August 17, 2014 – Twentieth Sunday in Ordinary Time
Is 56: 1, 6-7; Ps 67: 2-3, 5-6, 8; Rom 11: 13-15, 29-32; Mt 15: 21-28
The readings on this Twentieth Sunday in Ordinary Time have a lot to do with “Gentiles.” If most of us were asked to define what a Gentile is, we might say “someone who is not Jewish.” In fact, that is what has evolved as a modern definition; that venerable Webster’s New Collegiate Dictionary defines Gentile as “relating to the nations at large, as distinguished from the Jews.”
However, as we have often found when we carefully research and review Holy Scripture, that definition is not necessarily supported by the Bible. In Hebrew the word found in the Bible is goy or its plural goyim. These words appear more than 500 times in the Old Testament itself. Yet, not once are they translated to mean “non Jew.” Only thirty of those times goy or goyim are translated as “Gentile.” More than 300 times they are translated as “nation.”
Thus, we are Gentiles not because we are not of the Jewish faith but because we represent a nation other than Israel. This distinction is important to note in relation to today’s readings. The first reading from the prophet Isaiah lays out God’s view of His Church. God speaks of the Temple, but He insists that “my house shall be called a house of prayer for all peoples.” At Jesus’ time only Jews could enter the temple. Any others who might wish to pray had to pray outside the church. That is why businesses developed there to cater to those who could not enter the temple. It was that activity to which Jesus reacted with annoyance to the money changers and merchants.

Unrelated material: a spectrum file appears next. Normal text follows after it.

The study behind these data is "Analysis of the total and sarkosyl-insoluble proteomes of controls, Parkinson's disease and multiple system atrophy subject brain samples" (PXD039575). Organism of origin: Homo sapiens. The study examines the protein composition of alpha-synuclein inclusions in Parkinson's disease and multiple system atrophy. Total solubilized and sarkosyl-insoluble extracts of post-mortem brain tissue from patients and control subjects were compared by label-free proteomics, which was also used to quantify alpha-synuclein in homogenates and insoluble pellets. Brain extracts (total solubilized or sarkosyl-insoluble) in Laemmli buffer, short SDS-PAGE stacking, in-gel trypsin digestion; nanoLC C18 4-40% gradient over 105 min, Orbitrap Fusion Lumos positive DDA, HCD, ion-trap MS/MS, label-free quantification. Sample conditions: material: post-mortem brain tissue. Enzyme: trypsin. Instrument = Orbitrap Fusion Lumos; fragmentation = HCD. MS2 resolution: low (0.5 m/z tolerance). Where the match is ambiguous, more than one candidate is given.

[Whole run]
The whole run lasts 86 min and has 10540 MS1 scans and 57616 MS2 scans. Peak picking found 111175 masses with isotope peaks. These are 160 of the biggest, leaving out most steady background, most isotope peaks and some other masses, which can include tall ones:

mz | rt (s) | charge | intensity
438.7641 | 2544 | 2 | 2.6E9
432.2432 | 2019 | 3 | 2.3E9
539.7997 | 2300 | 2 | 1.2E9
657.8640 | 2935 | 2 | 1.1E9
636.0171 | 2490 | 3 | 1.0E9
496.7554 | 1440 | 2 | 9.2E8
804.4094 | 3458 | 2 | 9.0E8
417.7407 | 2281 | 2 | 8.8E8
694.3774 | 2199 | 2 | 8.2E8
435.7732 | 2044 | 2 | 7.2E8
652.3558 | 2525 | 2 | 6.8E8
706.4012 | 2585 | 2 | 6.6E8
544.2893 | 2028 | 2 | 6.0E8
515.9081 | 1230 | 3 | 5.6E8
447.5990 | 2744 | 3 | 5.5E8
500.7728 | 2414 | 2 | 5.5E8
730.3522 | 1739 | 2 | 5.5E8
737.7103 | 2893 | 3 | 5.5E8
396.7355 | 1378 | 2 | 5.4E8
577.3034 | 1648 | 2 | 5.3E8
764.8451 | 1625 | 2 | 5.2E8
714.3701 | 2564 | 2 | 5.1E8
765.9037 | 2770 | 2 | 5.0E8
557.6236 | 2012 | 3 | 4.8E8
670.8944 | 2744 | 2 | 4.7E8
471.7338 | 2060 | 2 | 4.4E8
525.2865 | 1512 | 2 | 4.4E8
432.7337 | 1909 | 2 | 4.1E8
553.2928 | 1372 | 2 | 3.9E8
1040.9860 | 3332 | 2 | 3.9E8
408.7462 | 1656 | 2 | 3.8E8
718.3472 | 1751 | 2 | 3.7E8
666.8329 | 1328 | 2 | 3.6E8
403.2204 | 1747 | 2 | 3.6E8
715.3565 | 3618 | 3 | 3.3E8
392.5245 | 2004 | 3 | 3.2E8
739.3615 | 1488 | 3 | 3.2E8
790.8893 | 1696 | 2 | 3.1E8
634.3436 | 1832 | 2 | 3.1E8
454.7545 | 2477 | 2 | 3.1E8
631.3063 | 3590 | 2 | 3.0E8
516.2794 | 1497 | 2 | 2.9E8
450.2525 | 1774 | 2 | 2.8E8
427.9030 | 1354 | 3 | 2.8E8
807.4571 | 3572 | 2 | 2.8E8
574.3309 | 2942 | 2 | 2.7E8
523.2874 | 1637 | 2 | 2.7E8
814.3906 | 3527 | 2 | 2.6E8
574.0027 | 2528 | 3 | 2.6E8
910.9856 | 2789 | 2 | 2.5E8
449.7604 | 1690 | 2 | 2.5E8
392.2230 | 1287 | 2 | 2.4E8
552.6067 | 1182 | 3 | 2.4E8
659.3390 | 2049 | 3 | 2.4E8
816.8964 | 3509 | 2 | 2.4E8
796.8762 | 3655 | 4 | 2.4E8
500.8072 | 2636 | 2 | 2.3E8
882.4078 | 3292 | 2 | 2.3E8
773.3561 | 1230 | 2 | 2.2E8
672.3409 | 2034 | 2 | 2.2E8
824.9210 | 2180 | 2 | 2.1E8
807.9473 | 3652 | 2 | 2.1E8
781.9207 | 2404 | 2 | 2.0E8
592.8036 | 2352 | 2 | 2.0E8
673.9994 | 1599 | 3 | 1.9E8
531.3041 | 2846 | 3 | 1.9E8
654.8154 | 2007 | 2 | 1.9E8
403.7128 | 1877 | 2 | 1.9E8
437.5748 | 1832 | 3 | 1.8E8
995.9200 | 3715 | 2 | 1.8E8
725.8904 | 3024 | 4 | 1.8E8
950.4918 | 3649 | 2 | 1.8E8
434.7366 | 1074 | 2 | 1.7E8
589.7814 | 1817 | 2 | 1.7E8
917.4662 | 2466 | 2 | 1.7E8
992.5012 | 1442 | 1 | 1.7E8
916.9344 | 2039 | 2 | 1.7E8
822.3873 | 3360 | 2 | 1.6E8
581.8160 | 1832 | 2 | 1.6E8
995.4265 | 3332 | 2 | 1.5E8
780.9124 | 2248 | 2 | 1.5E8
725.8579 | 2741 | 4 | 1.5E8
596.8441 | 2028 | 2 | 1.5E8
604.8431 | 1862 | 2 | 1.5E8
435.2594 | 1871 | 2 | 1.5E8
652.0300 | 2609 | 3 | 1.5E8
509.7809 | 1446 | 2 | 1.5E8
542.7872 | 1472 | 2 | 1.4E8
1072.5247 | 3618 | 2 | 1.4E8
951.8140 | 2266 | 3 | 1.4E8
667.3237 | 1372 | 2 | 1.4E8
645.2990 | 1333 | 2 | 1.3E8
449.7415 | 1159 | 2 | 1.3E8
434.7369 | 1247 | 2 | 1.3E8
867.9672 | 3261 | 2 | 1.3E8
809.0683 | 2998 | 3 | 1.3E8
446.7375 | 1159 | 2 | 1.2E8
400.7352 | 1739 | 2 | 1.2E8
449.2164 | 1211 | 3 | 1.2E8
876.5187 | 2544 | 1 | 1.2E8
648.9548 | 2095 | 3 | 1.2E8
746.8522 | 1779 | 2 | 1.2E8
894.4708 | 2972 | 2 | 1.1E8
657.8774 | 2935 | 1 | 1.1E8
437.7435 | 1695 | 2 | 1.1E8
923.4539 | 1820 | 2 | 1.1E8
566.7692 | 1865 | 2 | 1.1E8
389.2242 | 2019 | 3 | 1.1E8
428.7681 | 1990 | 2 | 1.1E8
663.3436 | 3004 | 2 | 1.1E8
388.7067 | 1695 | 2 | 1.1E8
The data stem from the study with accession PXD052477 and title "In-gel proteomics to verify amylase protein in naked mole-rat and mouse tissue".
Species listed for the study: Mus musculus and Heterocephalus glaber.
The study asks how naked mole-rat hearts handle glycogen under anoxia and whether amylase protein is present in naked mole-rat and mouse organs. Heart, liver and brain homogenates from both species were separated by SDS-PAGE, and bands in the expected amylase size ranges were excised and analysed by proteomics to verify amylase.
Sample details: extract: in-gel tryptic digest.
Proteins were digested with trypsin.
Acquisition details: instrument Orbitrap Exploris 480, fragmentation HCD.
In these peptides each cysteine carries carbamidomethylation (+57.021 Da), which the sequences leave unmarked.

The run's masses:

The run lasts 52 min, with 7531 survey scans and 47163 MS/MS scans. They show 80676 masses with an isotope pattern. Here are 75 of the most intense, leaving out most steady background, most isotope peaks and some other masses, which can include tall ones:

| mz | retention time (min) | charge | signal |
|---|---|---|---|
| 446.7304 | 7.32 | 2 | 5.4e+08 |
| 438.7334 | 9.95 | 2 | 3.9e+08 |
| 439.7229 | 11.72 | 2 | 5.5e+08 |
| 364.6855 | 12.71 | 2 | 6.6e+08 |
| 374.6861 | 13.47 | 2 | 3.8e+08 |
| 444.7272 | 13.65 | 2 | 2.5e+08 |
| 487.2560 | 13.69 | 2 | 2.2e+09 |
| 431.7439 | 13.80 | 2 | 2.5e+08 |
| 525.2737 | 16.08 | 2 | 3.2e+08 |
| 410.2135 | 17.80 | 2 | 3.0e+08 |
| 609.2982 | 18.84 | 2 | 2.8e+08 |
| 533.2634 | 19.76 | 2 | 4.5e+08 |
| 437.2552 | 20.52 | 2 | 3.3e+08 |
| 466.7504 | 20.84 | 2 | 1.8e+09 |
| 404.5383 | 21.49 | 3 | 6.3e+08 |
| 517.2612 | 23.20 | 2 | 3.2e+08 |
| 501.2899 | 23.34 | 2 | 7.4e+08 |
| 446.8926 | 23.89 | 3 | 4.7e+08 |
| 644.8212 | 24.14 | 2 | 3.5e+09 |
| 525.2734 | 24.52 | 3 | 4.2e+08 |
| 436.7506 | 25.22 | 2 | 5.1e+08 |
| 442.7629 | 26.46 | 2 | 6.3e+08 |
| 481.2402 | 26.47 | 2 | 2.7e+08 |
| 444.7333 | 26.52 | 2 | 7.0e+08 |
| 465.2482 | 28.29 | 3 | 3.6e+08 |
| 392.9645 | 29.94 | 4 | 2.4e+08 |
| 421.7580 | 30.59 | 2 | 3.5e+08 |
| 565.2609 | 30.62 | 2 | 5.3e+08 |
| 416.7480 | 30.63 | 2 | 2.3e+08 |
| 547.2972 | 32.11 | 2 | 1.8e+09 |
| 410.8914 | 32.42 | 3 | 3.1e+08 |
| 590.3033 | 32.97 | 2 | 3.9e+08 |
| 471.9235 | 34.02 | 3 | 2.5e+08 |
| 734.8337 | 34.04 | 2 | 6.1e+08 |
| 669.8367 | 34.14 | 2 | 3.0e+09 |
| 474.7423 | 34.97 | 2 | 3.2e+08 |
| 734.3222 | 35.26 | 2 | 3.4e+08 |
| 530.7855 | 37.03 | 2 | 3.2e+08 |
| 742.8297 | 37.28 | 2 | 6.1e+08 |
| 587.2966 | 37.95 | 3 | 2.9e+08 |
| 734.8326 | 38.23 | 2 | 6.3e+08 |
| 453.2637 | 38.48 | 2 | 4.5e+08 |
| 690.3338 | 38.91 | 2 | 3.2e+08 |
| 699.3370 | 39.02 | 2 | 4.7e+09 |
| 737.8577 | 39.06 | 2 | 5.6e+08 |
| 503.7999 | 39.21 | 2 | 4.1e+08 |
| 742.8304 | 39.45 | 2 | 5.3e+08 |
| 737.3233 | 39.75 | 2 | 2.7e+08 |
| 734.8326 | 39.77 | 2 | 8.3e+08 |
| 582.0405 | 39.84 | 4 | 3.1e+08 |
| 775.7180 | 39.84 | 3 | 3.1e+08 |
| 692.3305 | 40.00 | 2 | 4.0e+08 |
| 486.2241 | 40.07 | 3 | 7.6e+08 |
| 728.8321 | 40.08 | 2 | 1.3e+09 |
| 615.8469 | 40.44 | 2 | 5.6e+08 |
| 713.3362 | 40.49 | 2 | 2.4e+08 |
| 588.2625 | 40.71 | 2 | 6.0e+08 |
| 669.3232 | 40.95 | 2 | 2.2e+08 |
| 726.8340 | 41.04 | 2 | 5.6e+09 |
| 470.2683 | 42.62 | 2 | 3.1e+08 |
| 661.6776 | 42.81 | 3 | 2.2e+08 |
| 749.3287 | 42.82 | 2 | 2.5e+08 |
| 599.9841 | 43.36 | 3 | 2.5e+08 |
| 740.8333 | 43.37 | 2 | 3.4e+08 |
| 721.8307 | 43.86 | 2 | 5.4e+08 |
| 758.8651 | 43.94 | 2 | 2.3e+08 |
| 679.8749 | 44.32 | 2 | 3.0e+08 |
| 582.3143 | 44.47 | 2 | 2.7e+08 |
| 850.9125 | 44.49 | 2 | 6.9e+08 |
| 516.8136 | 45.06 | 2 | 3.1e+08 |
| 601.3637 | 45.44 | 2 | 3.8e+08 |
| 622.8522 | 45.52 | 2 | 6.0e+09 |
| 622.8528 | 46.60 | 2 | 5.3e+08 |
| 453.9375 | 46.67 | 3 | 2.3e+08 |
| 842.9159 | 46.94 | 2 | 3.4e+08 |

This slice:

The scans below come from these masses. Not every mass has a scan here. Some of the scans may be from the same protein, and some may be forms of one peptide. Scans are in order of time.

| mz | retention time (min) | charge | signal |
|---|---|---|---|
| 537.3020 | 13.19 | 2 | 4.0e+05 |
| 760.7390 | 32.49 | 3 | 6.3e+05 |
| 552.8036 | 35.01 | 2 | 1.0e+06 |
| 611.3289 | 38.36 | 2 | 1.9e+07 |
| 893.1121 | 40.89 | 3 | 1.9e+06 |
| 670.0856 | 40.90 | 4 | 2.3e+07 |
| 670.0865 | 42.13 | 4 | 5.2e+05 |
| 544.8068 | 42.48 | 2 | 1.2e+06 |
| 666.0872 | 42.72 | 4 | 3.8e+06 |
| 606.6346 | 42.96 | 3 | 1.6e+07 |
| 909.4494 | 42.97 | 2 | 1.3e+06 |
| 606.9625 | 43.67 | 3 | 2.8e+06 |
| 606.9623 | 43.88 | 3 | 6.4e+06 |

In this reading God explains to us that we are to “do what is just.” Of course, this is an appeal to us to be good stewards. The good steward, you see, responds to God out of faith, not because God has already offered a reward for that faith. In today’s reading Saint Paul calls himself the “Apostle to the Gentiles.” Most of Paul’s letters and most of the New Testament were written in Greek. In the original Greek Saint Paul says he is the Apostle to the Ethnos. Although translated as “Gentile” Ethnos in Greek means “nation.” We hear in the first reading that God wants His House to be “for all peoples.” In the last verses of Paul’s letter to the Romans today, Paul says that “God delivered all to disobedience, that He might show mercy to all.” Paul expands the perception from the first reading that the House of God is for everyone to make sure we understand that salvation is offered to all as well.
The Gospel places Jesus in Tyre and Sidon, which is north of Galilee on the coast. It is in an area which in ancient times was known as Phoenicia. Phoenicia and Canaan were somewhat synonymous. Jesus is approached by a local woman, a Canaanite or Phoenician, who was definitely from another “nation.” Although her request is initially rebuffed, she calls out, “Lord, help me.” That is not much different from Peter’s call in last week’s Gospel, “Lord, save me.” Not only does this passage support what is offered in terms of the first two readings relating to the Church and salvation being available to all peoples, all nations, it also provides the key to salvation — faith. How often in Scripture does Jesus respond to those who have faith? Always. The Lord is prepared every day and every minute to respond to our needs, to help us with our burdens. However, we must have faith, and we must reach out as the Canaanite woman did.